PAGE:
I don't always know what to say, but I read every one that shows up in my newsfeed. I read your words, and I look closely and with care at your photographs. Your child, red-cheeked and happy. Or snuggling a stuffed alligator. Or side by side with a big brother, daring the sun. I rarely comment, and it's not the sort of post one "likes," and anything I think to say sounds trite or like an oversimplification. Still, I feel compelled to tell you that I read your posts all the time.
I read them because I'm afraid not to read them. An irrational but gripping fear that if I don't honor every grieving mother I will become one. What if it were my child? I ask. Who would read our story? I hug my kids harder, process my dark, unspeakable fears.
But your grief isn't about me or my anxiety or my children who are still here. It is connected only in the flimsy, theoretical way that all mothers are connected. I know this. I want you to know that I also read your posts because your child matters. Whether he was here for a week or a decade or 20 years or is still in the process of letting go, your child matters, and he impacted my life. I want to know what color his eyes were and if he liked stroller walks or watched Bubble Guppies or wanted to be a firefighter or smelled like sleep. I want to know some piece of your child, to memorize it, carry it with me, and add to the beautiful graffiti you etch into the ether: A child was here, and he mattered. And matters still.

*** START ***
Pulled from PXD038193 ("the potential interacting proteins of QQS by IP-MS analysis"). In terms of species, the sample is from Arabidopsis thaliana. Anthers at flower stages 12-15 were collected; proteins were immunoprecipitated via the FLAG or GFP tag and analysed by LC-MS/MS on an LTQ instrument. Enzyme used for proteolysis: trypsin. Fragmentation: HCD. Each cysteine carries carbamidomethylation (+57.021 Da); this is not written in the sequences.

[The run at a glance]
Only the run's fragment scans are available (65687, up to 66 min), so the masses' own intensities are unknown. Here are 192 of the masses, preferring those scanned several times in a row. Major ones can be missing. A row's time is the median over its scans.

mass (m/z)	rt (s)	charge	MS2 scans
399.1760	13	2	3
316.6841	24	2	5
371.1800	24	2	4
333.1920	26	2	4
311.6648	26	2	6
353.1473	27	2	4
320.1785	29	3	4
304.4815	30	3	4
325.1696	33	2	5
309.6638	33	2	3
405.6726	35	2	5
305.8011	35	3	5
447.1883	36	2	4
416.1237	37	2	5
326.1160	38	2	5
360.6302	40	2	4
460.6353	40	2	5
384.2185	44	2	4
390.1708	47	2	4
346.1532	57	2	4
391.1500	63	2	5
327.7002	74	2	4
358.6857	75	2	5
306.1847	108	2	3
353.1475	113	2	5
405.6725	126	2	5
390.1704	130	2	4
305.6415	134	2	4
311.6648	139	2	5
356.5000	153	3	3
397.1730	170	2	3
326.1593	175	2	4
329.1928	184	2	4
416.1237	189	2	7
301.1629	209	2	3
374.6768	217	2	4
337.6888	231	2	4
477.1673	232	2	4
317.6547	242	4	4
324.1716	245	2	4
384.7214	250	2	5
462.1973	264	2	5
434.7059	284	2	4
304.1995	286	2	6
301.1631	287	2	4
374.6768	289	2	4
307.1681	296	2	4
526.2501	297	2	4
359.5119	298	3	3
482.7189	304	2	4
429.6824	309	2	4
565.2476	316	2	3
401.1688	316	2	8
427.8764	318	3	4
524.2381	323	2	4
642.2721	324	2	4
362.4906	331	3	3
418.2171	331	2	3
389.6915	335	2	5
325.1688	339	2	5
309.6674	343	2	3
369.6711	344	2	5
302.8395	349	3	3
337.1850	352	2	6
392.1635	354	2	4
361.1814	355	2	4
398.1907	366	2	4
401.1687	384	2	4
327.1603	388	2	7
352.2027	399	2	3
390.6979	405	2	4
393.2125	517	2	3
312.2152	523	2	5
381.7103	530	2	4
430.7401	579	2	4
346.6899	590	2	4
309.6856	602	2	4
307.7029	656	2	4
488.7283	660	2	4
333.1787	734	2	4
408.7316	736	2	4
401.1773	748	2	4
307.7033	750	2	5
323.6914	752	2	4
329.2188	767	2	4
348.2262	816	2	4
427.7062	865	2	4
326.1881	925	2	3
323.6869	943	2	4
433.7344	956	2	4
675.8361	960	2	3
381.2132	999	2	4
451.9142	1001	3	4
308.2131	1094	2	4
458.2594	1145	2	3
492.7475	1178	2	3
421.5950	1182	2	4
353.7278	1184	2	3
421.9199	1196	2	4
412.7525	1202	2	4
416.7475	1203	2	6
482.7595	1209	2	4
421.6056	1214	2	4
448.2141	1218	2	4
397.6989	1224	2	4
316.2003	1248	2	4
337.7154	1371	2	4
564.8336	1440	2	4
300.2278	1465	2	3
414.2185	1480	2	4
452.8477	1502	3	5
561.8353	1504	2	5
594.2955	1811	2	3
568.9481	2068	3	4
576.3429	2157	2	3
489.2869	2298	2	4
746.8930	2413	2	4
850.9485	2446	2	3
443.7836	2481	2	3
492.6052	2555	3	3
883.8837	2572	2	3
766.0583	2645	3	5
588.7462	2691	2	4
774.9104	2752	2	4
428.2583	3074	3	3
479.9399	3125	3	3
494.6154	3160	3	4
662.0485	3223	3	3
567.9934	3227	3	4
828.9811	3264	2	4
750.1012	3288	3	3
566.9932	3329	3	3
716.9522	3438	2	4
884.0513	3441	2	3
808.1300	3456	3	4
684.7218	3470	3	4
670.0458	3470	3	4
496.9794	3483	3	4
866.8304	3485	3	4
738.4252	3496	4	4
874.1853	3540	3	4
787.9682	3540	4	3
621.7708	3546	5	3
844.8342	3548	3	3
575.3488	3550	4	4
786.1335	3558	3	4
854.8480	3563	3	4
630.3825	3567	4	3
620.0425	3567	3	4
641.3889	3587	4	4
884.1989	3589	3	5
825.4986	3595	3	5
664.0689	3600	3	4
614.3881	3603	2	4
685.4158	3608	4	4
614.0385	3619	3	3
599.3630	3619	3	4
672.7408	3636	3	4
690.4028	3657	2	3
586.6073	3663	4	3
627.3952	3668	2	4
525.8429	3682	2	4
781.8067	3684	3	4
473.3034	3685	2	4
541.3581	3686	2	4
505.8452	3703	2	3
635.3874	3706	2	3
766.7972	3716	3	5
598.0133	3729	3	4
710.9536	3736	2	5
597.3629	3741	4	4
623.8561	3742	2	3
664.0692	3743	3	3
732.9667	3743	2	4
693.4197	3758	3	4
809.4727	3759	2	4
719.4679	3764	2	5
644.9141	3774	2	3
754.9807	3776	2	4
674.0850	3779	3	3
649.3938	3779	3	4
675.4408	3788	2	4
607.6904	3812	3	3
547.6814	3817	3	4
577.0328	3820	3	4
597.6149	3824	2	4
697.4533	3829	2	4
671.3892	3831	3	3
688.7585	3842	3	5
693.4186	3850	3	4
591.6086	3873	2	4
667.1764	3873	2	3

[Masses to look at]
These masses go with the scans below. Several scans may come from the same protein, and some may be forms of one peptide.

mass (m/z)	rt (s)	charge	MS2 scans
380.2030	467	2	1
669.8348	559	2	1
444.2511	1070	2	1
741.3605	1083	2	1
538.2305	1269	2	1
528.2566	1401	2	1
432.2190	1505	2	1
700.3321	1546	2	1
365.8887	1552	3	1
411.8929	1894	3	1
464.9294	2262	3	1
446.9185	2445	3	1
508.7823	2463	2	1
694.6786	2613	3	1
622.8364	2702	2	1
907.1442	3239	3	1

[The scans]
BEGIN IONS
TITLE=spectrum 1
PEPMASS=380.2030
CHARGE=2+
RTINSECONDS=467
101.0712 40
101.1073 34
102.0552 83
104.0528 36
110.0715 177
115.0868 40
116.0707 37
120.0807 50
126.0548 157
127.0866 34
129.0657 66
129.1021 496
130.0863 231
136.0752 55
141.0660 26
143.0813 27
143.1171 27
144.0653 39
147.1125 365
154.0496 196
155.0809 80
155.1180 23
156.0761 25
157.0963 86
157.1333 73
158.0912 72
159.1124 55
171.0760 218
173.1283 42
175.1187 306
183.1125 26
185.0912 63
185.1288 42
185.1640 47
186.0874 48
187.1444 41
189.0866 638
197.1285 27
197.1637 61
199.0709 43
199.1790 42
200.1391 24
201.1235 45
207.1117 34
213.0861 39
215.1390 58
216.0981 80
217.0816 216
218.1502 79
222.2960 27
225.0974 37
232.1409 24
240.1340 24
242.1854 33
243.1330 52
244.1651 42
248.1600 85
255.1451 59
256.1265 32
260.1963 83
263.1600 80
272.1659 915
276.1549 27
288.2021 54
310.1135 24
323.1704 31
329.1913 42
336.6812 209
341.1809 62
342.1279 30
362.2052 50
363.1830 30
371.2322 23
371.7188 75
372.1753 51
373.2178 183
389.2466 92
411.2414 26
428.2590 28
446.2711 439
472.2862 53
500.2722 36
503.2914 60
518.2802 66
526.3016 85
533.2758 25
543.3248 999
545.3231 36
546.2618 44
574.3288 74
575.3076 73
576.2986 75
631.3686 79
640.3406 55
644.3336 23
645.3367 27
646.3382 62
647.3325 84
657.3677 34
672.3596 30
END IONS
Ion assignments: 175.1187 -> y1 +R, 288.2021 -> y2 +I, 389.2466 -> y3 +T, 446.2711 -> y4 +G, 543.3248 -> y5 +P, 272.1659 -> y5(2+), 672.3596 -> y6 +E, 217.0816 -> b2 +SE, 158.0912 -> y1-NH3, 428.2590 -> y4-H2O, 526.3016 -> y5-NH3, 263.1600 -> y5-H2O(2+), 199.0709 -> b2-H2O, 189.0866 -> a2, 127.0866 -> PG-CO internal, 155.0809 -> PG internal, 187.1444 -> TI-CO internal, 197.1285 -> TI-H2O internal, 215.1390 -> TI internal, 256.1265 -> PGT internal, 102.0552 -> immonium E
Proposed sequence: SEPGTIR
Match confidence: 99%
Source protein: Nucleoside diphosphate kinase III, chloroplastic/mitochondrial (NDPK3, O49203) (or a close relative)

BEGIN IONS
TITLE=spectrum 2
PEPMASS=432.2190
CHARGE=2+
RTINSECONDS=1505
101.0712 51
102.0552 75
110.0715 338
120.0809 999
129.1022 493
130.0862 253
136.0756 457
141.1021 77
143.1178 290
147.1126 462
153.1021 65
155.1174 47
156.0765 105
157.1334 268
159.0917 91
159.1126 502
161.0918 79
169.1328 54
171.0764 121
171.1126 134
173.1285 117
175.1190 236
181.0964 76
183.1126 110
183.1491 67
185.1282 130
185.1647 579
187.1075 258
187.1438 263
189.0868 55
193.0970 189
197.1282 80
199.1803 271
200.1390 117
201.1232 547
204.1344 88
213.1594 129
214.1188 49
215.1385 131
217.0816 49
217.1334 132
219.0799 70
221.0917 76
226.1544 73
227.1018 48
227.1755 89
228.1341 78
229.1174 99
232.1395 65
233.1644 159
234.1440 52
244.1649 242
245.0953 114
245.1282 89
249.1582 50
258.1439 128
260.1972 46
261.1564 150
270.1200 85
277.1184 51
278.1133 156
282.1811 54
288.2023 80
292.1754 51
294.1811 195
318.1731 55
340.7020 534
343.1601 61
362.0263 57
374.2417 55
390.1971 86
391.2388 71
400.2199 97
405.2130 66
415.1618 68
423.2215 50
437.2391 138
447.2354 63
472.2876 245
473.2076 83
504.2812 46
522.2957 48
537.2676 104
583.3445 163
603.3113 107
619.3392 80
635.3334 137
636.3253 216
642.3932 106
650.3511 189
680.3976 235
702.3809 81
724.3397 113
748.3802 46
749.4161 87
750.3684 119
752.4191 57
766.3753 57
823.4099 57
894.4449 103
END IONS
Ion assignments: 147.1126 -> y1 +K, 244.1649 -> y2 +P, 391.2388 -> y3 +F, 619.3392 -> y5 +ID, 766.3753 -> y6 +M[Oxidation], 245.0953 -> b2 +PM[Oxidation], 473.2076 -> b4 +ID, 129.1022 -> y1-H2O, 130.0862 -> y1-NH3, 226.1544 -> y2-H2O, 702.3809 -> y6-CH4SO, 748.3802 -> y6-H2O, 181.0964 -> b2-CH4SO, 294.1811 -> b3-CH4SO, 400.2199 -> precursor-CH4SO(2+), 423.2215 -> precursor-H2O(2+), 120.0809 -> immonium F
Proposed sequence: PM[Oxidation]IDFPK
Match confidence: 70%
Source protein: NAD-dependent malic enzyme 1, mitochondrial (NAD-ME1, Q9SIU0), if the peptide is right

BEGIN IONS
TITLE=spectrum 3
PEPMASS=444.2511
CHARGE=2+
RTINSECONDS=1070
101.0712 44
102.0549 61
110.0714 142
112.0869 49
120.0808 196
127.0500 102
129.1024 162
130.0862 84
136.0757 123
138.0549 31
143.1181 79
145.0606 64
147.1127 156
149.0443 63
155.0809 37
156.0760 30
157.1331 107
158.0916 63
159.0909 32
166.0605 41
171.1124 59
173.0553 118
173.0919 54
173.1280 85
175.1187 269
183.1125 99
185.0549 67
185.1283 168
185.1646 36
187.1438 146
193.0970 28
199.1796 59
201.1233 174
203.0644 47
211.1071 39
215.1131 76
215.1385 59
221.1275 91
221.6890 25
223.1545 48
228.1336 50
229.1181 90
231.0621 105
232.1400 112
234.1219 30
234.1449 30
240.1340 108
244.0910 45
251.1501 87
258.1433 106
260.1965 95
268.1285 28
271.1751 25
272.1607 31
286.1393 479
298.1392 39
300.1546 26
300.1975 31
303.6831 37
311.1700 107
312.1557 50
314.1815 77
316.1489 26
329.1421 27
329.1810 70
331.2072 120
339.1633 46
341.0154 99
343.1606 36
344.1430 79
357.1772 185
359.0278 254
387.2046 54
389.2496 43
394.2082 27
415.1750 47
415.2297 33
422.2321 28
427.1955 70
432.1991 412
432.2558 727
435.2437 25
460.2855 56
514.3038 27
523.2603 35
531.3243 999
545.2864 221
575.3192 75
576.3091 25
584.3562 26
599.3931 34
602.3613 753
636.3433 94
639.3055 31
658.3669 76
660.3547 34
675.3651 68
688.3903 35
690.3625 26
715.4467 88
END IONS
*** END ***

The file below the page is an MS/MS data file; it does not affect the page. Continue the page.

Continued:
Thank you for showing me the shape of your heart, its many fissures, and the light that filters between.
Take care, mama.